How does grief therapy help? The therapist first helps the patient to access the anxiety the person is experiencing and slowly works towards developing skills to tolerate it.

The patient’s view of others, himself, and the world becomes more realistic and less distorted by the prism of his grief. A greater sense of inner freedom is experienced. At the end of the therapy, the issues related to the separation must often be worked out and the patient must inevitably mourn his loss and his past feelings.

Grief is unique

Your grief is as personal and unique as your fingerprint; no one else will have the same grief experience as you and there is no one “right” way to respond to loss, however having your close ones’ support can be really helpful. Furthermore, it is necessary to free up speech, to inform people about what grief is, and to invite their loved ones to share their experience of this intimate and painful journey. This helps to bring out the psychological, social and spiritual references that bind a community together. It also soothes the pain of the loss.

What to expect during a grief therapy session

The first session of therapy often focuses on gathering information about physical, mental, and emotional health. This helps me to attune to the client’s needs. It can take a few sessions to have a good understanding of the client’s situation, before making a therapeutic plan. The first session can help the client to understand and decide if my style is a good fit for his/her needs, and to talk about the type of therapy used, treatment goals, ethics, confidentiality, and how many sessions are needed.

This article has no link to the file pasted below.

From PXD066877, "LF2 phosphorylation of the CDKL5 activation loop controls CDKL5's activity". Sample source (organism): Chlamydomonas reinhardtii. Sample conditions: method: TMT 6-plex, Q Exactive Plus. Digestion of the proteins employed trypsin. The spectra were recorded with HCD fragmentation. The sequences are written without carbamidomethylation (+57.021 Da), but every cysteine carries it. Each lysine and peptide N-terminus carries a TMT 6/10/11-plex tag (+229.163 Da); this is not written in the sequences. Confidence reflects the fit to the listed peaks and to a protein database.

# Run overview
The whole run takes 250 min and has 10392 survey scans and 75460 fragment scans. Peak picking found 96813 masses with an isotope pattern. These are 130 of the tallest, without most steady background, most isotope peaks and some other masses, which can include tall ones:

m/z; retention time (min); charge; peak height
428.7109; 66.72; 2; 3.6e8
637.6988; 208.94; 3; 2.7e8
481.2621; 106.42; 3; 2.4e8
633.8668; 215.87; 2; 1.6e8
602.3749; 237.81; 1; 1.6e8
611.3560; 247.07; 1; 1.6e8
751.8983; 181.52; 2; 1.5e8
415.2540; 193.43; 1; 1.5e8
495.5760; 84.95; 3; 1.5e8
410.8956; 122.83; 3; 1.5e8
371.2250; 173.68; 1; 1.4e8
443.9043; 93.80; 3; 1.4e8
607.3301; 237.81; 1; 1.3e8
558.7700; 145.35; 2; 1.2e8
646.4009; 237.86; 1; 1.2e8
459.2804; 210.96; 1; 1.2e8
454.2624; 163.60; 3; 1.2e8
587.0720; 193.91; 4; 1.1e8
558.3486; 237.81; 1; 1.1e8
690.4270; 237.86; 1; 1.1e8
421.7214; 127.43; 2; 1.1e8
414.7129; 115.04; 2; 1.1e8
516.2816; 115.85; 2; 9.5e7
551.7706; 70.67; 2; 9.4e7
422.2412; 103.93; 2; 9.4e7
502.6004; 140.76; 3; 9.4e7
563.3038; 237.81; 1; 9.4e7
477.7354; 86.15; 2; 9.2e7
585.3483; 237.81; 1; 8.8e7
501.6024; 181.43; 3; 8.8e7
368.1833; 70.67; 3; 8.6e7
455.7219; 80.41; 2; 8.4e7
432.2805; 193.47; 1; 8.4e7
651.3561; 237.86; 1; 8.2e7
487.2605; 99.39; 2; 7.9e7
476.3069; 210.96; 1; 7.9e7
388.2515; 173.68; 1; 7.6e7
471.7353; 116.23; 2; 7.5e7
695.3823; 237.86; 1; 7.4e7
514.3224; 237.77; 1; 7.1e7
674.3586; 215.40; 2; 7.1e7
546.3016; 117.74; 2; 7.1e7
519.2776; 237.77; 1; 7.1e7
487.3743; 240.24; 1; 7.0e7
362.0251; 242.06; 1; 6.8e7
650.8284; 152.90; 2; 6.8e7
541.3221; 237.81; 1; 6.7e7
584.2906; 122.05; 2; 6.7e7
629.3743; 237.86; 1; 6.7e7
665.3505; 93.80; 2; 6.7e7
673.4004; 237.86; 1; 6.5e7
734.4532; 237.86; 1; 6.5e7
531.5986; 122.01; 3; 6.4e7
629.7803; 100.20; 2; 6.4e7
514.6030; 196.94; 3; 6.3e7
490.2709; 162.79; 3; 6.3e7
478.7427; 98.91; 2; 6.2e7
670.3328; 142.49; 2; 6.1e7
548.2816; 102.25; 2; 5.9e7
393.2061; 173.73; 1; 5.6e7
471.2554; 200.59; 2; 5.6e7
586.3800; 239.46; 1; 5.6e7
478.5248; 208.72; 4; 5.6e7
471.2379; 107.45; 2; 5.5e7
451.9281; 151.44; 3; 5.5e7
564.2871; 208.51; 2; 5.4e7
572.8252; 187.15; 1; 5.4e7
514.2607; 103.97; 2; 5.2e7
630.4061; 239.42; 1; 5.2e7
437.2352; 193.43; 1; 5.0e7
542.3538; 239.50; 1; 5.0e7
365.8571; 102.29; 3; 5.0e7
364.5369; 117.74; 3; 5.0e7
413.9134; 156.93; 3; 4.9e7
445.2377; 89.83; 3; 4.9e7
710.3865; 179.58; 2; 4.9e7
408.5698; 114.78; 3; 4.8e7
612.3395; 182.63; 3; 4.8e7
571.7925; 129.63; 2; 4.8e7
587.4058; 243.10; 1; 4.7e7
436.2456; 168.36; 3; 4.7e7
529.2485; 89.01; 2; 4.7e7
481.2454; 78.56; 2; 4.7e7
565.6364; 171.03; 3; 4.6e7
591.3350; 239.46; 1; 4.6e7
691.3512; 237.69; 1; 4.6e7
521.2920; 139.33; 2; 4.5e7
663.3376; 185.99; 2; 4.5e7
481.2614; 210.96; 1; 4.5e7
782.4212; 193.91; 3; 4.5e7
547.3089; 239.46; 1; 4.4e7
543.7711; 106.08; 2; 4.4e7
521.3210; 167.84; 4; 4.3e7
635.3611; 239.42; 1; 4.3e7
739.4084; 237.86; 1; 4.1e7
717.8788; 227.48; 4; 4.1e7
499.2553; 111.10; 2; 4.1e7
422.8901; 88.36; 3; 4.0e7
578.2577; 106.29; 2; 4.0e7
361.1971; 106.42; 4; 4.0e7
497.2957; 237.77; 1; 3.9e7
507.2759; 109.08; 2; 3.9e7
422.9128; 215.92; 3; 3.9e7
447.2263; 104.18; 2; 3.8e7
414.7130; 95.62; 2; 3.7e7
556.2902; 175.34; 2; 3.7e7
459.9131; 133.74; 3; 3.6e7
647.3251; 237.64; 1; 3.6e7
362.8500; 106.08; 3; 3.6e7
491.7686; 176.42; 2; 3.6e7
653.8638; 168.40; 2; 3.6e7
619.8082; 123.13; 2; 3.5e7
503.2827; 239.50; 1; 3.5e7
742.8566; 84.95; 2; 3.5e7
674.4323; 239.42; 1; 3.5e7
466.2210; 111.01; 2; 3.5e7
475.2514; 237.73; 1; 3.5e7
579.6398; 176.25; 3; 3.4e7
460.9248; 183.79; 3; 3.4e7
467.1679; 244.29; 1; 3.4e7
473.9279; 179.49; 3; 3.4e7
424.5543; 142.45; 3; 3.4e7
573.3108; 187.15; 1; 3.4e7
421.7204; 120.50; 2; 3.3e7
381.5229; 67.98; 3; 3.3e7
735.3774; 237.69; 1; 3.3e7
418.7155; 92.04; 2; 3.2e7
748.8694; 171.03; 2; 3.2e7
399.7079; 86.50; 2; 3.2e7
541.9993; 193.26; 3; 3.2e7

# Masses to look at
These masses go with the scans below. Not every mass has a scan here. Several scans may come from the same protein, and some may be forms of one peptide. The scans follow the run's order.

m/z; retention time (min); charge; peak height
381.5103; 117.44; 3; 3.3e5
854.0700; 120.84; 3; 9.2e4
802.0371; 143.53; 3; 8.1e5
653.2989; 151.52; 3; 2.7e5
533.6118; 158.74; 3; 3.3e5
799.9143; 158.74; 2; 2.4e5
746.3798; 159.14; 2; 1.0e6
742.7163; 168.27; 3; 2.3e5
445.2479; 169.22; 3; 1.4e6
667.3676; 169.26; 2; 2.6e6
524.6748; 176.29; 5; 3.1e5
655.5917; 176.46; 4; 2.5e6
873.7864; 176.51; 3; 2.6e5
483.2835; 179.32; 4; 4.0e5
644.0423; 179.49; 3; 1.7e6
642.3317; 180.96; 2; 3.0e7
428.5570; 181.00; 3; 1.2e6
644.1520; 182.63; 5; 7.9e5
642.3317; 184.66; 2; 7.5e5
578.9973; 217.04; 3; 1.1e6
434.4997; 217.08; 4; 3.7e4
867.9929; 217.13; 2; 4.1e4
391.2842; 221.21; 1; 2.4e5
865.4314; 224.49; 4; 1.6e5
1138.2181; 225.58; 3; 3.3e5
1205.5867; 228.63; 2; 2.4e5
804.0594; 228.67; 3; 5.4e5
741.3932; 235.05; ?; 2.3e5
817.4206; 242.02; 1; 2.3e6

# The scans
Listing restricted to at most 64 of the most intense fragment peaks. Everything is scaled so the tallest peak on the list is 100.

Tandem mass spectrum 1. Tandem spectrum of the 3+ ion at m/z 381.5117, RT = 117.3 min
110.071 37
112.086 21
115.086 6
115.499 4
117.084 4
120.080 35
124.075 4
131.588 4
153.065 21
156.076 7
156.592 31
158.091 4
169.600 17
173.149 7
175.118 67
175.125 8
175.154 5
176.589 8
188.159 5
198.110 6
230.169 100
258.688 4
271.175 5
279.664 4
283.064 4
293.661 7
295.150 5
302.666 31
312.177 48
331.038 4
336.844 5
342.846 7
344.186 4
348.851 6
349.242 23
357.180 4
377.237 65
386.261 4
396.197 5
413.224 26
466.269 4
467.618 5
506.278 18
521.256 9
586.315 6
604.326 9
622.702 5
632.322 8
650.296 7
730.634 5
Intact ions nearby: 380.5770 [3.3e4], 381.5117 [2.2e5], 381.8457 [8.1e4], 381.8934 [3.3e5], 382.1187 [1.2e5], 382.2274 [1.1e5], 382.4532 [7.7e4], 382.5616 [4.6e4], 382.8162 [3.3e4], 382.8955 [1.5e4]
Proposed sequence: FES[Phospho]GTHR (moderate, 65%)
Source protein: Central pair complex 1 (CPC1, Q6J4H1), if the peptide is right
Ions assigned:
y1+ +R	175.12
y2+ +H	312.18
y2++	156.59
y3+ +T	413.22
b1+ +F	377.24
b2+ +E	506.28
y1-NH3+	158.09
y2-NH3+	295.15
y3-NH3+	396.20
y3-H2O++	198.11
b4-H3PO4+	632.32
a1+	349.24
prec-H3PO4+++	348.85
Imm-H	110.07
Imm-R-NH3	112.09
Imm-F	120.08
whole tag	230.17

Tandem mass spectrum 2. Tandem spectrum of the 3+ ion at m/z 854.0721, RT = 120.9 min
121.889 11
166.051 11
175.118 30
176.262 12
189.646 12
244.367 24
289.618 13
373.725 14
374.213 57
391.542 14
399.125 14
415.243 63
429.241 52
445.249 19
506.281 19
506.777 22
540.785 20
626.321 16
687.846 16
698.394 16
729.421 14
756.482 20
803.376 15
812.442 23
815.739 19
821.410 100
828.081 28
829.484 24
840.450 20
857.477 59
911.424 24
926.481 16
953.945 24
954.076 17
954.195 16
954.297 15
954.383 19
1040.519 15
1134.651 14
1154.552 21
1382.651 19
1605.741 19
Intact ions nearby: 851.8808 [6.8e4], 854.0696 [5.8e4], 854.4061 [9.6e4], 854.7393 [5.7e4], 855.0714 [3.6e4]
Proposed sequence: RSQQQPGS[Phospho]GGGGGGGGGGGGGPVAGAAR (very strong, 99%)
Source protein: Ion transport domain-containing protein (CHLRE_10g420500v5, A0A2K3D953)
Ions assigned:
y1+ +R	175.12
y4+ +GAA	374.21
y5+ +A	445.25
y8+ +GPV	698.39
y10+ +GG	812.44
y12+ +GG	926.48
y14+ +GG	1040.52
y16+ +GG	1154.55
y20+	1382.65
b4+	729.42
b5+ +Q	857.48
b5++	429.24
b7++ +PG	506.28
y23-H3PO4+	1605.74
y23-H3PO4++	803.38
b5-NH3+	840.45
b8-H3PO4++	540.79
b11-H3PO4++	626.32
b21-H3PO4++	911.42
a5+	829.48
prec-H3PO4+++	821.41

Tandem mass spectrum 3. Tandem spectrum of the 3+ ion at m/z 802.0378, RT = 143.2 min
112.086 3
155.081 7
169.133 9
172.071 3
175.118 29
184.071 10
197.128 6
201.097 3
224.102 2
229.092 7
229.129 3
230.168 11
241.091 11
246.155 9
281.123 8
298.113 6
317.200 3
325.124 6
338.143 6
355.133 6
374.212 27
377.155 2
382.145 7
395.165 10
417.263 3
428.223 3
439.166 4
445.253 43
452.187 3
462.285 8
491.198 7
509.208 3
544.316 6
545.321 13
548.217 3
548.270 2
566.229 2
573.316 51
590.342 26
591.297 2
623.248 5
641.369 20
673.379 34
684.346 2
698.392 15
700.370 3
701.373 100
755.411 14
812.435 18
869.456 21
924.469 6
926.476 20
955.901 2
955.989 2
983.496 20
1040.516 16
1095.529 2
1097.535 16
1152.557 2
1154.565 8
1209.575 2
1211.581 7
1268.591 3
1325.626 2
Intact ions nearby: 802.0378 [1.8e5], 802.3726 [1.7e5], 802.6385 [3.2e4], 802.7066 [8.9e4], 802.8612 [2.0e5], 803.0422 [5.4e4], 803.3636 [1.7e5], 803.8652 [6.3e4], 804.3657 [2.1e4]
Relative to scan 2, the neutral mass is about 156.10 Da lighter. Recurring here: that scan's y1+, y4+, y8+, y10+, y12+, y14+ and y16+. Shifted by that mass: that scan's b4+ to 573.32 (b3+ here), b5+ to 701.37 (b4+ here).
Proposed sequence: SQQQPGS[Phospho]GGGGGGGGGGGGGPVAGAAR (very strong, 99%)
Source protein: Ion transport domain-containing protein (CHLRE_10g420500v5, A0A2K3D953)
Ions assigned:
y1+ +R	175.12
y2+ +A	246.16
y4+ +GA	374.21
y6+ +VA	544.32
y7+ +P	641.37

Sessions may stir up intense emotions. It is possible to become upset, angry, or sad during treatment. Despite this all may sound challenging, in order to get an understanding of what we hold inside, we have to help it to emerge into our consciousness/awareness. My role as a therapist is to help you to build your confidence, and become more comfortable and attuned with yourself, as sessions progress.

How long does individual therapy last

Individual therapy sessions usually last 60 minutes. The length of the therapeutic plan and how often sessions occur depend on:

  • The client’s mental health condition and its severity,
  • How long has the client been dealing with the issue/s,
  • What is the issue’s impact on the client’s life,
  • How quickly the person in therapy improves,
  • Financial limitations.

Some concerns can be addressed through short-term therapy, usually over 6-12 weeks. However, chronic and more complex traumas can require long-term treatment and sometimes even years.

Psychotherapist, Psychologist in Prague

As a registered Psychotherapist and Psychologist based in Prague with over 9 years of experience in clinical mental health, substance use, trauma, and counseling, I have developed a diverse skill set to support my clients.

My approach is integrative, drawing on techniques and theories such as Transpersonal psychologyPerson-Centered, Jungian, GestaltExistential, Transactional Analysis, Attachment theoryComplex TraumaSomatic approach, Character styles, Internal Family System, Mentalization, Meditation, and Mindfulness. I am a member of the Irish Association of Humanistic & Integrative Psychotherapy (IAHIP) and the Czech Psychotherapist Association (CZAP), adhering to their code of ethics.

If you’re interested in starting therapy with me, the first step is to schedule a free initial consultation call or send me an email.